The West’s fear and disgust of spiders can be traced back to the Middle Ages when Europeans believed that spiders were the cause of the Black Death (the actual perpetrator was later discovered to be the black rat). Water and food were deemed “corrupted” if spiders were found crawling in them. Homo sapiens are the only species on the entire planet who, unlike every other creature, don’t require genetic mutations and millions of y


Cultures alter behaviour by a process called social conditioning. Since the Black Death, many European children “learned” that they should be afraid of spiders after witnessing their parents scream in fear at the sight of one. Western descendants then developed an immense fear of spiders, whereas, Eastern descendants, whose parents never harboured such a fear, were indifferent to them. Recent research, however, indicates that the fear of spiders lurks much deeper than we think.


Hardwired to be Afraid
Another amusing instance where social conditioning dictates our beliefs is when we learn what content, on the television, for example, is inappropriate or obscene from the anger or shock it elicits in our parents. Christian parents would wince and writhe at the sight of their children listening to Black Sabbath or w
tsunamiwarrior
tsunamiwarrior Male
2 months ago
children listening to Black Sabbath or watching American Pie. The reaction would instill in those children the belief that debauchery is immoral and must therefore be avoided.

Conditioning obviously takes years to work its magic. Is arachnophobia therefore subject to time as well? If parents abruptly stop shuddering at the sight of spiders, would their children’s fears cease to develop? Would they grow up indifferent to spiders? Recent research suggests otherwise, arguing that some people are destined to be afraid of spiders, whether conditioned or not. We might be hardwired to be afraid of them.

To confirm this, researchers at the Max Planck Institute for Human Cognitive and Brain Sciences in Germany showed six-month-old infants “fear-relevant” images of snakes and spiders and “fear-irrelevant” images of flowers. The researchers gauged their fear or stress with an infrared eye tracker, a device that measures the levels of norepinephrine, the secretion of which is triggered during our fight-or-flight response.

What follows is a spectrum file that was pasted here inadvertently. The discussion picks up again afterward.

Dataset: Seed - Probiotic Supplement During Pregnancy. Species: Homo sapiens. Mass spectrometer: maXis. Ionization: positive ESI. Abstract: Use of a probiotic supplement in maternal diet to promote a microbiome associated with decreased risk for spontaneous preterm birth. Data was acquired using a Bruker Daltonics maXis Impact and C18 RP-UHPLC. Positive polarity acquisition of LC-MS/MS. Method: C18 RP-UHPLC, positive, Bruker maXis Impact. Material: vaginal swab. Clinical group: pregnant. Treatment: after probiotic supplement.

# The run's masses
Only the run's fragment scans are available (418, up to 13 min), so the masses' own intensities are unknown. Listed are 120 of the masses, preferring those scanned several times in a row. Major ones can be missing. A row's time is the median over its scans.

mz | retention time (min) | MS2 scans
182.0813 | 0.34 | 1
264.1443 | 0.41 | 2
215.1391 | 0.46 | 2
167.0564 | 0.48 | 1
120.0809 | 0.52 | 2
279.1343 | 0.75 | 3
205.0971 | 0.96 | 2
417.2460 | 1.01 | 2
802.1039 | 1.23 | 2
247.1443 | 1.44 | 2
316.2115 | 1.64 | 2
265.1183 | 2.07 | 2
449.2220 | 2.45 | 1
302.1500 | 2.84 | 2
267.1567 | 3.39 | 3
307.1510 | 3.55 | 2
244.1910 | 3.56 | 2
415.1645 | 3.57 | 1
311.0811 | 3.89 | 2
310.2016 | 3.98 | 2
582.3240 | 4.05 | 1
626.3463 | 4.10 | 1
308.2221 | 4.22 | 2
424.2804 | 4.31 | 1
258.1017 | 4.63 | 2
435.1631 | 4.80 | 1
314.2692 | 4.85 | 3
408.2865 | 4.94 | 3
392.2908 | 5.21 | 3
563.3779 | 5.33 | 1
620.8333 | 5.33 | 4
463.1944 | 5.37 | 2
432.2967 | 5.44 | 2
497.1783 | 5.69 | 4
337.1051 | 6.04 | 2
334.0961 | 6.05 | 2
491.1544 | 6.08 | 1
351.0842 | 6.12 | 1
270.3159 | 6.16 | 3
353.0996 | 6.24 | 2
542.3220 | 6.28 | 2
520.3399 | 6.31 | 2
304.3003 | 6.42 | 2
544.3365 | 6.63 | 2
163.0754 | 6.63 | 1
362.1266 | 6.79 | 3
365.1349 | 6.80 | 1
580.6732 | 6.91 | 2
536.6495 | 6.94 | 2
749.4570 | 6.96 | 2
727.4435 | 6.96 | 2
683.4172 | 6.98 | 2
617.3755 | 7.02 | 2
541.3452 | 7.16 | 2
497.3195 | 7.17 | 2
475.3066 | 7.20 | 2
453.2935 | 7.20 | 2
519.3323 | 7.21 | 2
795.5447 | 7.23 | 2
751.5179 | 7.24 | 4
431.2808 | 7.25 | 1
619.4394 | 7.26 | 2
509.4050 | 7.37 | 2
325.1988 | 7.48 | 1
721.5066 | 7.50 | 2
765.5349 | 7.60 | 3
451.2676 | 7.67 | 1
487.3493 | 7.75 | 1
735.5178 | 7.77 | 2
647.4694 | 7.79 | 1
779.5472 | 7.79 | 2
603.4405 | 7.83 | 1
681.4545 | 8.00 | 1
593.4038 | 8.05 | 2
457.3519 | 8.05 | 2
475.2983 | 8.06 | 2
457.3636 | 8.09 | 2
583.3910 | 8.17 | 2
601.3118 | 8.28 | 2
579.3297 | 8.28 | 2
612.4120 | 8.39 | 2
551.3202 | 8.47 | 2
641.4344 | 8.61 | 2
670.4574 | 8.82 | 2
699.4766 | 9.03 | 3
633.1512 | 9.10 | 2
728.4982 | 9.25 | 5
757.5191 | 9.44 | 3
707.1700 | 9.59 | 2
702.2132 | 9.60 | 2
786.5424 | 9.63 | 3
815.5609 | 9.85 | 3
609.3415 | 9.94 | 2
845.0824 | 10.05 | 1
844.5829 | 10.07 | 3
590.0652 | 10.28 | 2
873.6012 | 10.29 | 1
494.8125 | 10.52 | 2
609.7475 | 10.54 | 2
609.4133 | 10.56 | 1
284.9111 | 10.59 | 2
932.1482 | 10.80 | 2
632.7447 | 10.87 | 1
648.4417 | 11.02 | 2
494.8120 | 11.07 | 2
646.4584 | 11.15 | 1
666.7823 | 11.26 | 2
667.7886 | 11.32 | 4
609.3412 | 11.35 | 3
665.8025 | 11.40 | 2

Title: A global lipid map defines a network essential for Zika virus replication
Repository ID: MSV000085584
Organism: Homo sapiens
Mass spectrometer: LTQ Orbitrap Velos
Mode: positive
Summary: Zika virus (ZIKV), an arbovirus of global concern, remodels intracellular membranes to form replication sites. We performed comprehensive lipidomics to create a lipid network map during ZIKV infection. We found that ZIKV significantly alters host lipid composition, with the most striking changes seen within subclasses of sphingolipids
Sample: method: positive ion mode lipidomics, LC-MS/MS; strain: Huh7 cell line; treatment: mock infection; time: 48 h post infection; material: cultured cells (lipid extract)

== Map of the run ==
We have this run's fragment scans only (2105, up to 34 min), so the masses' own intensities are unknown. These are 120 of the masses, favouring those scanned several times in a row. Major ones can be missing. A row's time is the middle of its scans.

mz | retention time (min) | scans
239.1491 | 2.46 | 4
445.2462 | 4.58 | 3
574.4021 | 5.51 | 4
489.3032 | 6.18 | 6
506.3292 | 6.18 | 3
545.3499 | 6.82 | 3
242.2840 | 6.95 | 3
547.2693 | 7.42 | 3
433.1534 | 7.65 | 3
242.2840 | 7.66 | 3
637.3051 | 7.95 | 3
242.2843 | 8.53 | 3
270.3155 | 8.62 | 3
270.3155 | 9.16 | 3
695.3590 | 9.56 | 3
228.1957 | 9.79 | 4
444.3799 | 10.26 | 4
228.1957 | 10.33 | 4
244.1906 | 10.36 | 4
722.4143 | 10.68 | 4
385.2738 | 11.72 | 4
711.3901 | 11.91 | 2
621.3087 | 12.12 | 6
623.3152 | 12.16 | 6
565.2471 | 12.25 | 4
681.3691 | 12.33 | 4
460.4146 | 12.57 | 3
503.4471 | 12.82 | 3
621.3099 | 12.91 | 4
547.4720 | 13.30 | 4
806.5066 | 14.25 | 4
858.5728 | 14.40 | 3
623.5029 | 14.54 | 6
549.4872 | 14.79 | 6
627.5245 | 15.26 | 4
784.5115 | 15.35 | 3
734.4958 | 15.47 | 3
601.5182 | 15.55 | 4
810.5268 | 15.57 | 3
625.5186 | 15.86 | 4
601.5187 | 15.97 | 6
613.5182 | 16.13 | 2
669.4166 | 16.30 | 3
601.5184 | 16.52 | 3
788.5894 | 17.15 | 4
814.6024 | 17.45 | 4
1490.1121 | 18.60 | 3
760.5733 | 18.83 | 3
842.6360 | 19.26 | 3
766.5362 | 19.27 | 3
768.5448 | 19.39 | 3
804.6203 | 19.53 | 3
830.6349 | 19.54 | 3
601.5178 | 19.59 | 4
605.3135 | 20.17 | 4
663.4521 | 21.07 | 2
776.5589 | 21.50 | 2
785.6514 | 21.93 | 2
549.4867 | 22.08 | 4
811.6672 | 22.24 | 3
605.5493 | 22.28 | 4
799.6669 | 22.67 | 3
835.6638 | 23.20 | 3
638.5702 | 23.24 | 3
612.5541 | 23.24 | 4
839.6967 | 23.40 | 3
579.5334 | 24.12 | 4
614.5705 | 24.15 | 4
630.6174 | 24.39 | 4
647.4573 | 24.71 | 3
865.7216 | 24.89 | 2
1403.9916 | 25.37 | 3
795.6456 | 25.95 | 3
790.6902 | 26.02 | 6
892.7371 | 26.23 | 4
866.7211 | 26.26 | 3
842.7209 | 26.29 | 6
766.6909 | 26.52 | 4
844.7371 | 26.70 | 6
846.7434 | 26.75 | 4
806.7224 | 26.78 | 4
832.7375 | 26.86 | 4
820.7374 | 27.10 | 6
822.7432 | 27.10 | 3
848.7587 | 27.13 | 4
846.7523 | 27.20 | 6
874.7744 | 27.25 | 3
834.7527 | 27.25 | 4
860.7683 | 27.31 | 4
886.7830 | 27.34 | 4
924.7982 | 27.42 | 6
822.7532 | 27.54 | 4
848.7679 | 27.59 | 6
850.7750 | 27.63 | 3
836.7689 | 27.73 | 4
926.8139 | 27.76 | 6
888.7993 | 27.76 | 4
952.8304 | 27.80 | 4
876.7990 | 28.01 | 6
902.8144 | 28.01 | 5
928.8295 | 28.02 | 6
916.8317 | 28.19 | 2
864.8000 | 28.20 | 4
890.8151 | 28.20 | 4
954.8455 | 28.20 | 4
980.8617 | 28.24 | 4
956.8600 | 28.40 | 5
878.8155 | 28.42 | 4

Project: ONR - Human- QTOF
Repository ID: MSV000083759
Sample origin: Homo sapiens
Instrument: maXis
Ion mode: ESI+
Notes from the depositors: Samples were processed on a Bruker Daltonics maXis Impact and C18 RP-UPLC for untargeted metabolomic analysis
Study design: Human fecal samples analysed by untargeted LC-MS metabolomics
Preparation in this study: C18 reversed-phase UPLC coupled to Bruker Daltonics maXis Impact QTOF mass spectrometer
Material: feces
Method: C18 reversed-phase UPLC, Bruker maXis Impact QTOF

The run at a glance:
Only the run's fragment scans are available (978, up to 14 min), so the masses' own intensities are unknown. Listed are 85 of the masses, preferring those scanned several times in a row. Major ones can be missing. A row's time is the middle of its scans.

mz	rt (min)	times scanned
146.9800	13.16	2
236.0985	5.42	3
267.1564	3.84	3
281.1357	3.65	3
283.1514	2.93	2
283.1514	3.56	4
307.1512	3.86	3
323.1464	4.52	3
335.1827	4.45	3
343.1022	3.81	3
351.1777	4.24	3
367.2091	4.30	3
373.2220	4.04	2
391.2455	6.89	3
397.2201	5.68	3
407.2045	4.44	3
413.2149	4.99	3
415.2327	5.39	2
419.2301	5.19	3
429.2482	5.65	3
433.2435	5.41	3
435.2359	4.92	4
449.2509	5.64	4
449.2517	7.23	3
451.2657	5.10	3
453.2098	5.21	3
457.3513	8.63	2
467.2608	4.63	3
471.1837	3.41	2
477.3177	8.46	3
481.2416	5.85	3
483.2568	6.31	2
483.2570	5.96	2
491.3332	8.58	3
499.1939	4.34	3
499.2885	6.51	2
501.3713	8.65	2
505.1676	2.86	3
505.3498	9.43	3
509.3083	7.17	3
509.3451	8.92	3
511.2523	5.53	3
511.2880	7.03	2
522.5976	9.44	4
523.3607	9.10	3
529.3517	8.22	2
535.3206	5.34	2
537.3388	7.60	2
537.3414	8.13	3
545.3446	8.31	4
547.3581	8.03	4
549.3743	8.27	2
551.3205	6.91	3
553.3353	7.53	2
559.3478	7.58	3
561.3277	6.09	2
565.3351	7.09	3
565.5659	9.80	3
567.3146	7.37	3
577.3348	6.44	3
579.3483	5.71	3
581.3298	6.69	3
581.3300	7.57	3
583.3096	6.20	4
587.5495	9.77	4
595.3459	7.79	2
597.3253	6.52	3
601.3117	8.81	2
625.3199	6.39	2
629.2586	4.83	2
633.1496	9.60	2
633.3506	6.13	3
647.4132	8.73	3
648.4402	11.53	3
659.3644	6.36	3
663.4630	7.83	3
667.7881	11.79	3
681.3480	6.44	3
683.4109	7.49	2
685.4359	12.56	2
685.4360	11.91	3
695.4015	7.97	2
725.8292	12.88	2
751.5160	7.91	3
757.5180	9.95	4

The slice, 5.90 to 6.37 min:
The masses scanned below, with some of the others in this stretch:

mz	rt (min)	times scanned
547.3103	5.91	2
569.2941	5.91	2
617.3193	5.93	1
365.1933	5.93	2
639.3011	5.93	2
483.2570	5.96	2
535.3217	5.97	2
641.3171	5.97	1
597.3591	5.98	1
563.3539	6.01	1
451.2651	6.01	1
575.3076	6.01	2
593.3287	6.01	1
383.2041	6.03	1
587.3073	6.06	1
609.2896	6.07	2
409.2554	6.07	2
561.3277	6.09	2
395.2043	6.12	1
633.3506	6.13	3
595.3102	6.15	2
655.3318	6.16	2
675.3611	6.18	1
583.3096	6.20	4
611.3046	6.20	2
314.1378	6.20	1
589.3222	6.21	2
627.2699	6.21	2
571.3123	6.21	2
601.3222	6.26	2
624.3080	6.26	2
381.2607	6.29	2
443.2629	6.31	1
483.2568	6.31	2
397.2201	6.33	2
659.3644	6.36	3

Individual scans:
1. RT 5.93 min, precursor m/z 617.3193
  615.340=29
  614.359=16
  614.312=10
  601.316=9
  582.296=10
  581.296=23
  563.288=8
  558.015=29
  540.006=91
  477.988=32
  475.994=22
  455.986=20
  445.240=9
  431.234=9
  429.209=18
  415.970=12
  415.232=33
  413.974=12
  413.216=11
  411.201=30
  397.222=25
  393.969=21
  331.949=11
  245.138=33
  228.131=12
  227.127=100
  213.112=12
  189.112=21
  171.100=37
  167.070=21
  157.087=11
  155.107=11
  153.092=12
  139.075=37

When our body experiences stress or fear, our pupils dilate, which enables our eyes to soak up as much information as possible. In response to the flowers, the infants’ pupils dilated 0.03mm, but in response to spiders and snakes, the dilation was 0.14mm! Remember that the children were too young to be conditioned. The study suggests that the fear of snakes and spiders is embedded in our DNA!

While today we seldom encounter spiders due to effective pest control, early humans or foragers were surrounded by them. Spiders were a threat because some spider species are venomous. Even if the bites weren’t fatal, they could make one ill for several days. Obviously, people who then feared and avoided them tended to outlive and procreate more than people who did not fear them and likely got bit by them. And fear, it has been continually shown in mice, is inheritable.

The faster the response, the safer the forager. People will immediately recognize spiders lurking in abstract or even deliberately distorted images flashed on a screen. What we perceive as gut-wrenching fear is actually a survival instinct, another undesirable part of what Neil deGrasse Tyson calls our “evolutionary baggage”.
wonderoushen
wonderoushen Female
2 months ago
We've had a few running about the house, I was brave a couple of days ago and got one with the spider catcher, but a couple of weeks before we'd had one almost to big for the spider catcher, Mummyhen had to be brave, even though she came out in goosepimples.
CircusMaximus
CircusMaximus Male
2 months ago
Max Planck Institute for Human Cognitive and Brain Sciences in Germany

They do a lot of interesting stuff
FBF_Peace
FBF_Peace Male
2 months ago
A riveting good read tsunami lol.
Neros1954
Neros1954 Male
2 months ago
I remember watching a film about arachnophobia which left me feeling better about touching spiders.
Minnie-the-Minx
Minnie-the-Minx Female
2 months ago
I suspect that for many people who claim to have a phobia about spiders, it is merely an affectation.  I think that the initial recoil response is fairly primaeval (i.e. instinctive and unreasoning) for most people, but a lot of the shrieking and drama is put on because it gets reward in the form of attention.
MrQuiet
MrQuiet Male
2 months ago
That would explain a lot Minnie.